Ghazal 106, Verse 3

{106,3}*

na:zar lage nah kahii;N us ke dast-o-baazuu ko
yih log kyuu;N mire za;xm-e jigar ko dekhte hai;N

1) may the evil eye not somehow become attached to her arm and shoulder!
2) why do these people stare at the wound in my liver?

Notes:

na:zar lagnaa : 'To fall under the gaze of a malignant eye; to be influenced by an evil eye'. (Platts p.1143)

Hali:

Whether it be Divine love [((ishq-e ;haqiiqii] or creaturely love [((ishq-e majaazii], the depth of his wound can’t be expressed in any better manner than this.

== Urdu text: Yadgar-e Ghalib, p. 124

Nazm:

That is, may the evil eye not attach itself to her subtle wounding and skilful marksmanship! And the excellence of this verse is beyond expression; in the divans of many great and famous poets its equal cannot be found. (110)

== Nazm page 110; Nazm page 111

Bekhud Mohani:

This verse is incomparable. If people wouldn't look at the wound in my liver, it would be a good thing. May the evil eye not attach itself to her arm and shoulder! In this verse the meaning emerges that the wound is so deep that there's a fear of the evil eye attaching itself to her. It also emerges what a longing there was for that wound, so that no thought of saving oneself remained. Even now the thought is, may the evil eye not attach itself to her. (212-13)

FWP:

SETS == EXCLAMATION
EYES {3,1}
GAZE: {10,12}
JIGAR: {2,1}

Even under normal circumstances, the lover in his jealousy hates to attract attention to the beloved. In {159,2} he requests not to be buried in the beloved's street after he's been killed (presumably by her), so that people won't thus learn where she lives. In {132,9x}, the lover worries about effect of an evil eye on his sleep. So naturally when he fears she herself might be put at risk of the evil eye, his paranoia is extreme. Why are people looking at the wound in his liver? The lover catches on at once: they're looking at it with admiration for the excellent swordsmanship that made it. And admiration is what, even accidentally, can cause the admired one to be afflicted by the evil eye.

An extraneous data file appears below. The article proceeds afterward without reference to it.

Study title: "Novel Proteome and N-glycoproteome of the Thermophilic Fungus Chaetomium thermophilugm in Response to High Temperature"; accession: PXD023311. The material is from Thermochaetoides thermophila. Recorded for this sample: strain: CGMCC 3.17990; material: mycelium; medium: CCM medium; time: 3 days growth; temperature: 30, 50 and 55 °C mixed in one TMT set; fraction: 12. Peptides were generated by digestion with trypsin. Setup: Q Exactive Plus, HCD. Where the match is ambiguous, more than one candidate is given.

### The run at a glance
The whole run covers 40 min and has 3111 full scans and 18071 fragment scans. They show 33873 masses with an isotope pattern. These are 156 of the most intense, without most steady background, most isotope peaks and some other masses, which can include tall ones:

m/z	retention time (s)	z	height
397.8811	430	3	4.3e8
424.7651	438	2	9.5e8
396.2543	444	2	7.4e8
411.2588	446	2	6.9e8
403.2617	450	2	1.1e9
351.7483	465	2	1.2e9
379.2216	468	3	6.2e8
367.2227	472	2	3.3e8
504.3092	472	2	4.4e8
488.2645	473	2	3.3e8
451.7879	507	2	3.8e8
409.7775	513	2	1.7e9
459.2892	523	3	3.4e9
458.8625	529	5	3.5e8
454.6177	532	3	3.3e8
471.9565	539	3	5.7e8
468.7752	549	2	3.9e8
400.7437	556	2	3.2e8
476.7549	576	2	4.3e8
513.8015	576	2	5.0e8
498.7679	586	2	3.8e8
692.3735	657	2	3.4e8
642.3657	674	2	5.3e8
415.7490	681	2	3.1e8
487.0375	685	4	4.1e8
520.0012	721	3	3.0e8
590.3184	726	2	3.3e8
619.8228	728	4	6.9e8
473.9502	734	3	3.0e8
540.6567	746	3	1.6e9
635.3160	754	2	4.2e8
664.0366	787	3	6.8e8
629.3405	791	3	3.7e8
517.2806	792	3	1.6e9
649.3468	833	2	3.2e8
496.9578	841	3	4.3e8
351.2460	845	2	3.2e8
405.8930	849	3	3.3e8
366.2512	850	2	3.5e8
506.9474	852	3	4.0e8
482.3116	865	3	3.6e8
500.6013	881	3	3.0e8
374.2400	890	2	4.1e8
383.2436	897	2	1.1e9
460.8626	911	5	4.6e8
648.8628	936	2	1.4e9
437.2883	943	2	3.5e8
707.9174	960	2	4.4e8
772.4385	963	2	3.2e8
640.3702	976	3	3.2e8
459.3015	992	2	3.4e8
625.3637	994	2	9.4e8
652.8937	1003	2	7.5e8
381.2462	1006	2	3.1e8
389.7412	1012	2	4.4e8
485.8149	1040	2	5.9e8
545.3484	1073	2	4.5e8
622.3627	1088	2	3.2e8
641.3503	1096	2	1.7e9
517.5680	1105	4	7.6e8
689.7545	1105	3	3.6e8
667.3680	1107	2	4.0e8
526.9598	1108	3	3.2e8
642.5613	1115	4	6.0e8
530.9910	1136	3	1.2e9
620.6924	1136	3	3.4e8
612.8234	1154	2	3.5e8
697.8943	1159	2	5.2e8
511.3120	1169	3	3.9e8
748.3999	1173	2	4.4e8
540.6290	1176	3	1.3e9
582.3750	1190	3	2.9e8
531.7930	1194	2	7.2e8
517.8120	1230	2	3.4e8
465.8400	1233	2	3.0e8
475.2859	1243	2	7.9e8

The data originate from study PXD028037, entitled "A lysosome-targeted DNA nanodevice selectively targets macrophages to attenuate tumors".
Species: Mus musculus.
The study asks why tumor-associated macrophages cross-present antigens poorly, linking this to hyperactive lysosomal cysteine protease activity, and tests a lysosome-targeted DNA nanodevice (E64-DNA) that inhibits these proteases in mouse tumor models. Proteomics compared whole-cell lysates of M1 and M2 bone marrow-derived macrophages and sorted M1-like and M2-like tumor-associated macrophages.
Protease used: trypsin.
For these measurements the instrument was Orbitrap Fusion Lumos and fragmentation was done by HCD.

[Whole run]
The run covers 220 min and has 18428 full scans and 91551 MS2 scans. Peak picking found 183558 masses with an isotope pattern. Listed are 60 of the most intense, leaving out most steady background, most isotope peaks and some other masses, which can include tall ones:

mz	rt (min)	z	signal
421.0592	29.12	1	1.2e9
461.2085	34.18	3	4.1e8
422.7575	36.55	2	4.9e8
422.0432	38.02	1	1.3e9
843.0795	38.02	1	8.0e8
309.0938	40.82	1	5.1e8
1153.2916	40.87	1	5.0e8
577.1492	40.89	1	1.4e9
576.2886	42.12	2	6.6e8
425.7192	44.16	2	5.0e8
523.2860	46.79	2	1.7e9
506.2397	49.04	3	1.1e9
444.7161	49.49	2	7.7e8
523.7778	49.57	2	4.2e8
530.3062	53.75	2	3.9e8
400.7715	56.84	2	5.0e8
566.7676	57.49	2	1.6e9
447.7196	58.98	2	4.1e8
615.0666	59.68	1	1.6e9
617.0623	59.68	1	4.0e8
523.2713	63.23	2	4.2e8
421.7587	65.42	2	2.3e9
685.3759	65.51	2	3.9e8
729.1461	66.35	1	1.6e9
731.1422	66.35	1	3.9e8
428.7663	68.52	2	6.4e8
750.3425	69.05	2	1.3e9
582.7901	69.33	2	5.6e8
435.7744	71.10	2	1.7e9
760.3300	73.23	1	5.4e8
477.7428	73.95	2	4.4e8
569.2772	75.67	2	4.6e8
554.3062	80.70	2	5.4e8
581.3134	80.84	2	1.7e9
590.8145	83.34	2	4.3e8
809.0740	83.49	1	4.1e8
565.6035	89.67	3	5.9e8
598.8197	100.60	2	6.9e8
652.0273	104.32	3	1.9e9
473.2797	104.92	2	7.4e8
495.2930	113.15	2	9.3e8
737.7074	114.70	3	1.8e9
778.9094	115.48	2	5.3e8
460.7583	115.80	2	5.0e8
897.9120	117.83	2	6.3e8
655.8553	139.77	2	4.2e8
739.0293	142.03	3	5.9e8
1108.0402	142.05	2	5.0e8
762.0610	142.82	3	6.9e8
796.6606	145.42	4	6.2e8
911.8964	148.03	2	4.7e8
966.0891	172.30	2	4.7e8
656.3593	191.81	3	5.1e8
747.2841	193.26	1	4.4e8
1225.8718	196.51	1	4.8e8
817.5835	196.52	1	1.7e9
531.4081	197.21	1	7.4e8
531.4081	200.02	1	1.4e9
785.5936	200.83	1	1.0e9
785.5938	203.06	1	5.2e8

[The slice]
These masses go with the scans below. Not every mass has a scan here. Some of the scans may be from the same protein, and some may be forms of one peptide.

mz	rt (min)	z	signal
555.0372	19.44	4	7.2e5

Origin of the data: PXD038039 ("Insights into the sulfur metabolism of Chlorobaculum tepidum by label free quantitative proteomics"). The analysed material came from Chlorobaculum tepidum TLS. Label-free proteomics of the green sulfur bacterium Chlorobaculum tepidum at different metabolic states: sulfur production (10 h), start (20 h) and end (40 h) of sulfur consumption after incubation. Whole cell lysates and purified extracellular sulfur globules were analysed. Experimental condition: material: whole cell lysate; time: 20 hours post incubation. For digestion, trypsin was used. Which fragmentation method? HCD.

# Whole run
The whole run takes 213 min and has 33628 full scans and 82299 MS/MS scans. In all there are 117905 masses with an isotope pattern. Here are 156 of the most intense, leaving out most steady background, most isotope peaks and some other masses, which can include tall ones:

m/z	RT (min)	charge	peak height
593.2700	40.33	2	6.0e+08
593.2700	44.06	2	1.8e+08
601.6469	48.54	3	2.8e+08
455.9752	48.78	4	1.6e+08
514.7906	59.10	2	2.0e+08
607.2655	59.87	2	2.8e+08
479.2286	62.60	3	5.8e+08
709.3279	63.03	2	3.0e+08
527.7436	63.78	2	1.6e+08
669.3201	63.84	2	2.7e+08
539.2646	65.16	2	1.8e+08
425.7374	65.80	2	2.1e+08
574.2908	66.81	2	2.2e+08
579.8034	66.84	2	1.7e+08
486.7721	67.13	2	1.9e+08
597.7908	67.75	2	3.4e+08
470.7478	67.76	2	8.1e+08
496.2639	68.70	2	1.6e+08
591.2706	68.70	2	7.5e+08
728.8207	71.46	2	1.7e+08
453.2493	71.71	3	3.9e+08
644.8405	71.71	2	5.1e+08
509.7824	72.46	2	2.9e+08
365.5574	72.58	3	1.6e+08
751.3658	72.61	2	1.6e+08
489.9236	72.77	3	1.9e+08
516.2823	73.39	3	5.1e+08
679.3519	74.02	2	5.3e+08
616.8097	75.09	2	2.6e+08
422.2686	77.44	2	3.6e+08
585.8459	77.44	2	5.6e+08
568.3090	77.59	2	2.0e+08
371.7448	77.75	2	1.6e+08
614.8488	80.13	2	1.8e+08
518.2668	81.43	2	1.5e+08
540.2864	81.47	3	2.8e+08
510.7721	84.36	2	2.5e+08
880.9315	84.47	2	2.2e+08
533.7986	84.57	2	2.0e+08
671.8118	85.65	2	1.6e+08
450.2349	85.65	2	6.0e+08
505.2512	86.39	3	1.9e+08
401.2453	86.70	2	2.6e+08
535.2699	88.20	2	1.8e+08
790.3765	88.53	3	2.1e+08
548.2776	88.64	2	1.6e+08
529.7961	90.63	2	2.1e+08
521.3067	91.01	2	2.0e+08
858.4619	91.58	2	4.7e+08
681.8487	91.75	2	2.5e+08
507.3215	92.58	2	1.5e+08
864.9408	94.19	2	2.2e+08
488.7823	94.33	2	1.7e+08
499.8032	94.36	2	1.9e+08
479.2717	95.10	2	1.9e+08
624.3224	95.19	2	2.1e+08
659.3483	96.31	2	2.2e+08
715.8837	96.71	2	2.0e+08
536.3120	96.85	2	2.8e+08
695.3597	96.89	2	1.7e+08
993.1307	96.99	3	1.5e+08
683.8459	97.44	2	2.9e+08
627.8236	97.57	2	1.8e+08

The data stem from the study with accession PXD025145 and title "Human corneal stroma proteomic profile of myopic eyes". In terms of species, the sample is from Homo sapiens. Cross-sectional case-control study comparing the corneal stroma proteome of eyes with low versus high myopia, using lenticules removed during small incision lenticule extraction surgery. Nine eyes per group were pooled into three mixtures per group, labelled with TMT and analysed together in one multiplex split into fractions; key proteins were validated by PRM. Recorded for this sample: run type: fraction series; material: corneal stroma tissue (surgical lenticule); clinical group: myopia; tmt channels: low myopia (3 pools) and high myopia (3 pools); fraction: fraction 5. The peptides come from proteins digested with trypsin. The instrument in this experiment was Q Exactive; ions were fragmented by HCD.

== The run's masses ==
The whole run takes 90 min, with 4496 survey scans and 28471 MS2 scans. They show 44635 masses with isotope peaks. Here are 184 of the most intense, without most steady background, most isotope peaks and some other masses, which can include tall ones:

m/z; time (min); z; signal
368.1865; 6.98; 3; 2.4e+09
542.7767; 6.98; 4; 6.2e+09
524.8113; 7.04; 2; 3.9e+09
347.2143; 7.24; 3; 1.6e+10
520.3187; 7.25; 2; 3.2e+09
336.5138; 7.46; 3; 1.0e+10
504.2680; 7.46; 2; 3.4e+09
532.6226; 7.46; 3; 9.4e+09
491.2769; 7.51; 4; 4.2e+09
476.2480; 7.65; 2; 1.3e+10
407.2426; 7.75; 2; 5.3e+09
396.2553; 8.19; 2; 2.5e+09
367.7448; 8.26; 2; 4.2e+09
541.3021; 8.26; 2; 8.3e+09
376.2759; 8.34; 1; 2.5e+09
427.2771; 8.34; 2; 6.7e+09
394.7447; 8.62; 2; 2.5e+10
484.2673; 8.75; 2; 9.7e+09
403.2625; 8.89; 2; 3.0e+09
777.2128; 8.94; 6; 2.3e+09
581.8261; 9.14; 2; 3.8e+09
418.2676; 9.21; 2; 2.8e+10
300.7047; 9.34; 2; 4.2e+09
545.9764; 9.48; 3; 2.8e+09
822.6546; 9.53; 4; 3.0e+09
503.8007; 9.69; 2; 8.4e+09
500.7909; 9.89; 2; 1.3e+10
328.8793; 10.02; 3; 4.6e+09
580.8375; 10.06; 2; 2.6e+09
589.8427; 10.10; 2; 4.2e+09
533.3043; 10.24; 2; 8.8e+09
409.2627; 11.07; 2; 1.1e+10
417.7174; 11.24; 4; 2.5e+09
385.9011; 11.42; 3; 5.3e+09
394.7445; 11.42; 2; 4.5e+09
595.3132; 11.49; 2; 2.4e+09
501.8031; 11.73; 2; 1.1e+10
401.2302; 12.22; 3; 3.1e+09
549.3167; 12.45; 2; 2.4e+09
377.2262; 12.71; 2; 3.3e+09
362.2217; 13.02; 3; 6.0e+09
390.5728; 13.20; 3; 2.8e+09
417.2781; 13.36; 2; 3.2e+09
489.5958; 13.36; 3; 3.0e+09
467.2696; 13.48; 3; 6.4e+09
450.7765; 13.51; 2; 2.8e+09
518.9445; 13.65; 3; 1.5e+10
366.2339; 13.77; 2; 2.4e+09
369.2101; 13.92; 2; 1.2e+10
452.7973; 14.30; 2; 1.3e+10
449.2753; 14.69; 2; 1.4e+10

The notion of the dangerous effects of a hostile 'evil eye' caused by envy goes back at least to the Greeks (who sometimes imagined not only human but also divine jealousy of the too-successful mortal). Belief in the 'evil eye' is widespread in South Asia. Three-wheeled scooters sometimes even have signs on their rear bumpers like 'may the evil eye be far off!' [chashm-e bad duur] or 'evil-eyed one, may your face be blackened!' [burii na:zar vaalaa teraa mu;Nh kaalaa]. Foreigners like me are sometimes reminded in whispers not to over-praise children or express too much admiration in general. Some security can be had by explicitly invoking God's agency ('your child is so lovely, maashaa)) all;aah '), but that still doesn't seem enough for perfect reassurance.

We know the lover's paranoia and general craziness, so perhaps people aren't staring at his liver-wound at all, and he only imagines it. But after all ('paranoids have enemies too!'), they might indeed be staring. If they are, it's probably, we guess, because they feel horror, shock, and pity at how deep and dreadful it is. The difference between what bystanders would actually feel, and what the lover thinks they would feel, is the difference between normal human attitudes, and the madness of the lover. Far from complaining of his wound, the lover is proud of it; far from expecting pity, he expects envy; far from worrying about his own dire situation, he worries only that some harm might come to the beloved from those jealous of her superior deadliness.

The whole verse rests on implication; even the basic fact that it's the beloved who has caused the wound in the liver is not stated, but can only be deduced or guessed. Just as others might stare at the lover's wound and speculate, we too, confronted with a carefully cryptic and doubly inshaa))iyah verse like this, are invited (and compelled) to speculate.